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February 4, 2004.


The opinion of the court was delivered by: CHARLES KOCORAS, District Judge


This matter comes before the court on the motion of Defendant Lexmark International, Inc. ("Lexmark") for summary judgment. For the reasons set forth below, the motion is denied.


  In May 1989, J. Carl Cooper submitted a patent application (serial number 07/355, 461, hereinafter "the `461 application") for an invention to the Patent and Trademark Office ("PTO").*fn1 The invention involved an apparatus and method for Page 2 improving the visual quality of output on computer "display devices." The application did not specifically enumerate printers as "display devices." In March 1990, Cooper filed an amendment to the application to insert language pertaining to the use of the invention in printers. The PTO examiner, Tommy Chin, objected to the amendment on the grounds that it involved new matter, i.e., matter not previous included either explicitly or inherently in the language of the unamended application.*fn2 Cooper filed a detailed response to Chin's objections.

  Chin objected to the inclusion of the language pertaining to printers twice more. Cooper replied to the third objection in late June 1993. Chin's response took the form of an advisory action, which indicated that the amendment would be entered but that claims 1-26 and claim 30 of the application were rejected. In July, Cooper petitioned the Commissioner of the PTO regarding Chin's position. Ultimately, the Commissioner ruled that Chin's new matter objections were moot, because the objectionable material had either been cancelled or deleted from the application.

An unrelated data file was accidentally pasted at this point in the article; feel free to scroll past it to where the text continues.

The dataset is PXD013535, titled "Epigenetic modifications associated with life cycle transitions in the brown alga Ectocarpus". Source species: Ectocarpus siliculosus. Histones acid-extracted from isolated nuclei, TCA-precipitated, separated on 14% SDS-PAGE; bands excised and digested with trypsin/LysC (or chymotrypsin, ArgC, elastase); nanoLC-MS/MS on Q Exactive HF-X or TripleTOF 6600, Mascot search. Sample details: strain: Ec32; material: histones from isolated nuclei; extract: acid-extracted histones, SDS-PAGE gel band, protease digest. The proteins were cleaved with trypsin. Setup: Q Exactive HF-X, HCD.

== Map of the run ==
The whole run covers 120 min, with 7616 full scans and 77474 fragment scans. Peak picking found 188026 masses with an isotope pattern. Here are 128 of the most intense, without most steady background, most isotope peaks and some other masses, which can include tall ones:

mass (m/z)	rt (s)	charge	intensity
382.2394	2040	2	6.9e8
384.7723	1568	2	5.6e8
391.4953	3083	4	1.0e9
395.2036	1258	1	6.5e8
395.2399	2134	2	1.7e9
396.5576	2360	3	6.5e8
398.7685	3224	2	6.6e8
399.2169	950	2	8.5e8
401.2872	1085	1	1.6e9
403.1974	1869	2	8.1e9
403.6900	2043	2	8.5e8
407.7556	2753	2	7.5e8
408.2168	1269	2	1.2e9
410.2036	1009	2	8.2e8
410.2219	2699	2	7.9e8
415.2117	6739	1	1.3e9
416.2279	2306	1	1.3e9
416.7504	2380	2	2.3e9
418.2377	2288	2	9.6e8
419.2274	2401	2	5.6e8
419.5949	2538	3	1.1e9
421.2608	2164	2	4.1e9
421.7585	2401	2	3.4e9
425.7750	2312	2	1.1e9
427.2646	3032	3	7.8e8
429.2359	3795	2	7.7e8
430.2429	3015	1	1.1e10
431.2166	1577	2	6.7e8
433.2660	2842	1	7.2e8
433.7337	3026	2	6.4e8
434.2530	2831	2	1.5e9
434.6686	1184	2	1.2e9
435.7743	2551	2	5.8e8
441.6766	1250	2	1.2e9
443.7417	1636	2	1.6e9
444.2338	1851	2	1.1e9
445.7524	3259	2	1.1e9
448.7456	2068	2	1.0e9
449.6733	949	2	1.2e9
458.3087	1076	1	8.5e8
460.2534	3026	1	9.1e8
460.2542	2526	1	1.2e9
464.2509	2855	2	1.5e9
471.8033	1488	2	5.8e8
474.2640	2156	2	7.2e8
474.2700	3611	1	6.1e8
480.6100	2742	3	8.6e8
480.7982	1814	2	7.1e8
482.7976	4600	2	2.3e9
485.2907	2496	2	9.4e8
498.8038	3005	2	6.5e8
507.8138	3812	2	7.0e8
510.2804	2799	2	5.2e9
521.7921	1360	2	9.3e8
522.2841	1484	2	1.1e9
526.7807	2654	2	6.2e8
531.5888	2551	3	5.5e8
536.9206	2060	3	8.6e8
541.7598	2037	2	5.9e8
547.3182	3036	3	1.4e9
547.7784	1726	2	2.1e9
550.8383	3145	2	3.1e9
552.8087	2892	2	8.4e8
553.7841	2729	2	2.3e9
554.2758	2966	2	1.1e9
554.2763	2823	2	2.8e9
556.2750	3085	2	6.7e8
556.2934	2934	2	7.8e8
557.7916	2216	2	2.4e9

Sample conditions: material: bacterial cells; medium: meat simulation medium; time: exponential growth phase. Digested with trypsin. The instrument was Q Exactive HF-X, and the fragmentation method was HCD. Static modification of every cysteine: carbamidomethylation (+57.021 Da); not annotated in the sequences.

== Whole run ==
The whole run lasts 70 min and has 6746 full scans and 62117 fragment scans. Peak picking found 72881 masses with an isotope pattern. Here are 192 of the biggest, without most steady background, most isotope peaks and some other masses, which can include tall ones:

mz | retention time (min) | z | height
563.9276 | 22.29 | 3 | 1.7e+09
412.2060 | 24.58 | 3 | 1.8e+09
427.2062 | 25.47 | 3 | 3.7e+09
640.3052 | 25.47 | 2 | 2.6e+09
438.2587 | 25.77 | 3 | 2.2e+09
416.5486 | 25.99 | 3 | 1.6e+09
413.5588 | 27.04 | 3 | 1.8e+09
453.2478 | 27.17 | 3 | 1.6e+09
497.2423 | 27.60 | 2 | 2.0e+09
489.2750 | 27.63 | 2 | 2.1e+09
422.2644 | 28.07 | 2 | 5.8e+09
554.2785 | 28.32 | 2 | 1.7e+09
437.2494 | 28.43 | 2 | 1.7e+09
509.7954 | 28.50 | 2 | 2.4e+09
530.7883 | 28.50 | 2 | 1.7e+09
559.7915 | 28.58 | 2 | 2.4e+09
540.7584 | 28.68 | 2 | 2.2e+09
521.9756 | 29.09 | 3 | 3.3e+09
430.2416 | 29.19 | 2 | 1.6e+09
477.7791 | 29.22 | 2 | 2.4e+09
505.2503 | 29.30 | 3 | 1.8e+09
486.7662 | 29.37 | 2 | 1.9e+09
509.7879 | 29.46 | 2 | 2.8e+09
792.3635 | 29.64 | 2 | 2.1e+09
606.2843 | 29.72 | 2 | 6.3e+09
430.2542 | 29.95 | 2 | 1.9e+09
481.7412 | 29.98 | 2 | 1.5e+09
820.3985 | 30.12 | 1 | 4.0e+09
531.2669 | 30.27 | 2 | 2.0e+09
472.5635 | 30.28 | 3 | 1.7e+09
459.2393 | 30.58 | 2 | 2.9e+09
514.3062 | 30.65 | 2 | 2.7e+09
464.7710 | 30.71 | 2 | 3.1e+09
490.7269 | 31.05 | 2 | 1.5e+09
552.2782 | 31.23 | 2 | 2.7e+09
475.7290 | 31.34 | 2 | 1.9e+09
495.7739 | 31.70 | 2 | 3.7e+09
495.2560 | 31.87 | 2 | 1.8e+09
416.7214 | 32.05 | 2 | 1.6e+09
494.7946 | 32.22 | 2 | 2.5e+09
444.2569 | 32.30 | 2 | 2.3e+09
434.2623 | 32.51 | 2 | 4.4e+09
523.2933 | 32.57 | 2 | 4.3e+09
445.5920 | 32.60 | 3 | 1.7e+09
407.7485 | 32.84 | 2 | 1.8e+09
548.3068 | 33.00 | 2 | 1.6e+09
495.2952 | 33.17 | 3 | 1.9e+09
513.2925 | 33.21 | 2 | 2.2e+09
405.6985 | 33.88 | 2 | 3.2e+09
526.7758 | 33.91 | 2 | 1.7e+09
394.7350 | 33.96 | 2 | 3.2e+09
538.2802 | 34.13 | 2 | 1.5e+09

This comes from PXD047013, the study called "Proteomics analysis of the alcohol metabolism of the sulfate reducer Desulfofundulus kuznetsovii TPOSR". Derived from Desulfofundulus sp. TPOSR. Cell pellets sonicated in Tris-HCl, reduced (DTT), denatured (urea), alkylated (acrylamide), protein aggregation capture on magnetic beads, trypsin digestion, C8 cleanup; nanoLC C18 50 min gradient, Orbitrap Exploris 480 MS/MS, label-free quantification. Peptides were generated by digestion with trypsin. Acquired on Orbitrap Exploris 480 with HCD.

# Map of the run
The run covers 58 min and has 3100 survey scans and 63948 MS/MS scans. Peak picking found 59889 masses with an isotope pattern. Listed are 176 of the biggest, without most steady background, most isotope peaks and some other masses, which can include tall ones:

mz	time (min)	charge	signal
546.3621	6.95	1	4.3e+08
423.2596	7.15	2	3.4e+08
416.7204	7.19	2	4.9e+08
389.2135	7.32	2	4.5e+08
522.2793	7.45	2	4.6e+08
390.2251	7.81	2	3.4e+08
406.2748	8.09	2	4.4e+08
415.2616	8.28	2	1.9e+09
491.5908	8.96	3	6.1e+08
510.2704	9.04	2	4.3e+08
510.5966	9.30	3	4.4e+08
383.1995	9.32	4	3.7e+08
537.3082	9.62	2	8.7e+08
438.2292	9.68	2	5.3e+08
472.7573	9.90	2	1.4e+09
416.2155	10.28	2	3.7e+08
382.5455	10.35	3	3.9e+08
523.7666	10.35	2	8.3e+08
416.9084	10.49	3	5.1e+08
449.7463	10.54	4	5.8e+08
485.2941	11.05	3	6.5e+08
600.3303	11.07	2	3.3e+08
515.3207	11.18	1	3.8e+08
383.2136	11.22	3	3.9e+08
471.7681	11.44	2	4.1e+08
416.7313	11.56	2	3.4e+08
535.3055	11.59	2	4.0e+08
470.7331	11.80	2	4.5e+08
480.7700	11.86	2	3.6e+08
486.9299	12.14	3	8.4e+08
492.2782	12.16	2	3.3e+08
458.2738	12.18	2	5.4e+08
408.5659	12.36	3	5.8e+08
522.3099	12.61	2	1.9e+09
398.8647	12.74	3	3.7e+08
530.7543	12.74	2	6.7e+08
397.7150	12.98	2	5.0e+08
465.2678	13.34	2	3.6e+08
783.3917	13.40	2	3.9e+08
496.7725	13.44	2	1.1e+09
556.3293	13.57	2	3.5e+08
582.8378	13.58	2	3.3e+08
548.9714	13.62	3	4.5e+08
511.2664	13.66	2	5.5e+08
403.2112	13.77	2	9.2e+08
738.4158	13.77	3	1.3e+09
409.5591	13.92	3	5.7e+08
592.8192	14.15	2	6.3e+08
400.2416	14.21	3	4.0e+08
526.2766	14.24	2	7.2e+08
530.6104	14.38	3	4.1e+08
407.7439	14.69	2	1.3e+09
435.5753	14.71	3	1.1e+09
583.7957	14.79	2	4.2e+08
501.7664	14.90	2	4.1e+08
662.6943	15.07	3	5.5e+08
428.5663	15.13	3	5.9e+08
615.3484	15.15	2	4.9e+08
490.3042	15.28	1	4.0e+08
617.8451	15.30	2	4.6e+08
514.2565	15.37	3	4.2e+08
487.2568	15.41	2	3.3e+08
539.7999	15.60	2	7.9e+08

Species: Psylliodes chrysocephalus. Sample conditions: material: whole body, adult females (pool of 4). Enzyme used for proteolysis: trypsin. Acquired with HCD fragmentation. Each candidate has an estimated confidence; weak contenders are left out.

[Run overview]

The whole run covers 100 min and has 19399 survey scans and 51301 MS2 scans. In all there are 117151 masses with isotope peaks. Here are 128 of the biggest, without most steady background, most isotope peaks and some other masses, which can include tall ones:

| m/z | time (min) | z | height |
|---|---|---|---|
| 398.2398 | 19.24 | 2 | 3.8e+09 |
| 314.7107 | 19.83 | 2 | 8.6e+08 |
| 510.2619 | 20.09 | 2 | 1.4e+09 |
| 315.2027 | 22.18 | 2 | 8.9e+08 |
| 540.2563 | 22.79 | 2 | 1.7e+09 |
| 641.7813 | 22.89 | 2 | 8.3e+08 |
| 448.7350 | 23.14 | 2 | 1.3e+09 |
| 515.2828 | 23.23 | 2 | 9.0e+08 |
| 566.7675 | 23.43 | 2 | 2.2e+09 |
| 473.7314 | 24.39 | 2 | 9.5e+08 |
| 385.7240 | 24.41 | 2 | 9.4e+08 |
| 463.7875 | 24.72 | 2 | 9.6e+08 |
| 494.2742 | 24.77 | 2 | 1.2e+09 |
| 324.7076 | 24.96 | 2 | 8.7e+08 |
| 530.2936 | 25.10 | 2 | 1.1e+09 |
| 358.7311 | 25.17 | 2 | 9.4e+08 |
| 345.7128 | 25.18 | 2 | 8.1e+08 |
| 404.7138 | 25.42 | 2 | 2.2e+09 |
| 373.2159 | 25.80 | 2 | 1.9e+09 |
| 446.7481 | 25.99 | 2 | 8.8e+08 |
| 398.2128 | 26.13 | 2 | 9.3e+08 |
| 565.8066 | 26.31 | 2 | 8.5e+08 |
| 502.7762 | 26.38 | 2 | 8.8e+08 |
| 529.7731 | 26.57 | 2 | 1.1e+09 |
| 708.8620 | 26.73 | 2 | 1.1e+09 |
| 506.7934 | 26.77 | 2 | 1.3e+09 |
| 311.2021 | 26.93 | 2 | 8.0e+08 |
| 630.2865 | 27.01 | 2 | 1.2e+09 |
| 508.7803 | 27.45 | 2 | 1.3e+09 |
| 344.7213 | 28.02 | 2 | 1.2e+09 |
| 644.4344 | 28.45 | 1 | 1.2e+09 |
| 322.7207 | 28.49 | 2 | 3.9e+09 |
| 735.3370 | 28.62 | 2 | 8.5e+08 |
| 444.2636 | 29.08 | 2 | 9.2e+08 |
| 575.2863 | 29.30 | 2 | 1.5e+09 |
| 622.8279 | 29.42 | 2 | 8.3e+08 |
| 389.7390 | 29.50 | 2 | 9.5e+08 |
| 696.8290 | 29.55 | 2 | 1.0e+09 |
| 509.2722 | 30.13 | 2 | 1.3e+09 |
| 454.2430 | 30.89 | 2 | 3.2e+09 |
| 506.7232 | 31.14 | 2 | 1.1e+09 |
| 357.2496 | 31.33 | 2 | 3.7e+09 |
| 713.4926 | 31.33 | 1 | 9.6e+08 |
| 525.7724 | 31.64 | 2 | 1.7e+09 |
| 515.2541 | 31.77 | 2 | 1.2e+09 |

The following September, Cooper filed an application (serial number 08/119, 610, hereinafter "the `610 application") that on its face purported to be a continuation of the `461 application. Cooper also stated that he wished for the PTO to Page 3 "[e]nter the unentered amendment previously filed on 6/24/93." A new examiner was assigned to the file, and ultimately the patent issued with the printer-specific language included (U.S. Patent No. 5,424,780, hereinafter "the `780 patent").*fn3

  In September 1991, Lexmark began selling printers containing print enhancement technology. The current owners of the patent (IP Innovation LLC and Technology Licensing Corporation, collectively referred to herein as "IP") filed suit, alleging that this technology infringed the `780 patent. Lexmark contends that the effective filing date for the patent is September 13, 1993, the filing date of the `610 application. Thus, they argue, their printers were on sale more than one year prior to the date of the application, rendering the `780 patent invalid under 35 U.S.C. § 102(b). The instant motion seeks summary judgment to that effect.


  Summary judgment is appropriate when the record, viewed in the light most favorable to the nonmoving party, reveals that there is no genuine issue as to any material fact and that the moving party is entitled to judgment as a matter of law. Page 4 Fed.R.Civ.P. 56(c). The moving party bears the initial burden of showing that no genuine issue of material fact exists. Celotex Corp. v. Catrett, 477 U.S. 317, 325, 106 S.Ct. 2548 (1986). The burden then shifts to the nonmoving party to show through specific evidence that a triable issue of fact remains on issues on which the nonmovant bears the burden of proof at trial. Id. The nonmovant may not rest upon mere allegations in the pleadings or upon conclusory statements in affidavits; it must go beyond the pleadings and support its contentions with proper documentary evidence. Id. The court considers the record as a whole and draws all reasonable inferences in the light most favorable to the party opposing the motion. Bay v. Cassens Transport Co., 212 F.3d 969, 972 (7th Cir. 2000). A genuine issue of material fact exists when "the evidence is such that a reasonable jury could return a verdict for the nonmoving party." Insolia v. Philip Morris, Inc., 216 F.3d 596, 599 (7th Cir. 2000); Anderson v. Liberty Lobby. Inc., 477 U.S. 242, 248 (1986). With these principles in mind, we turn the motion before us.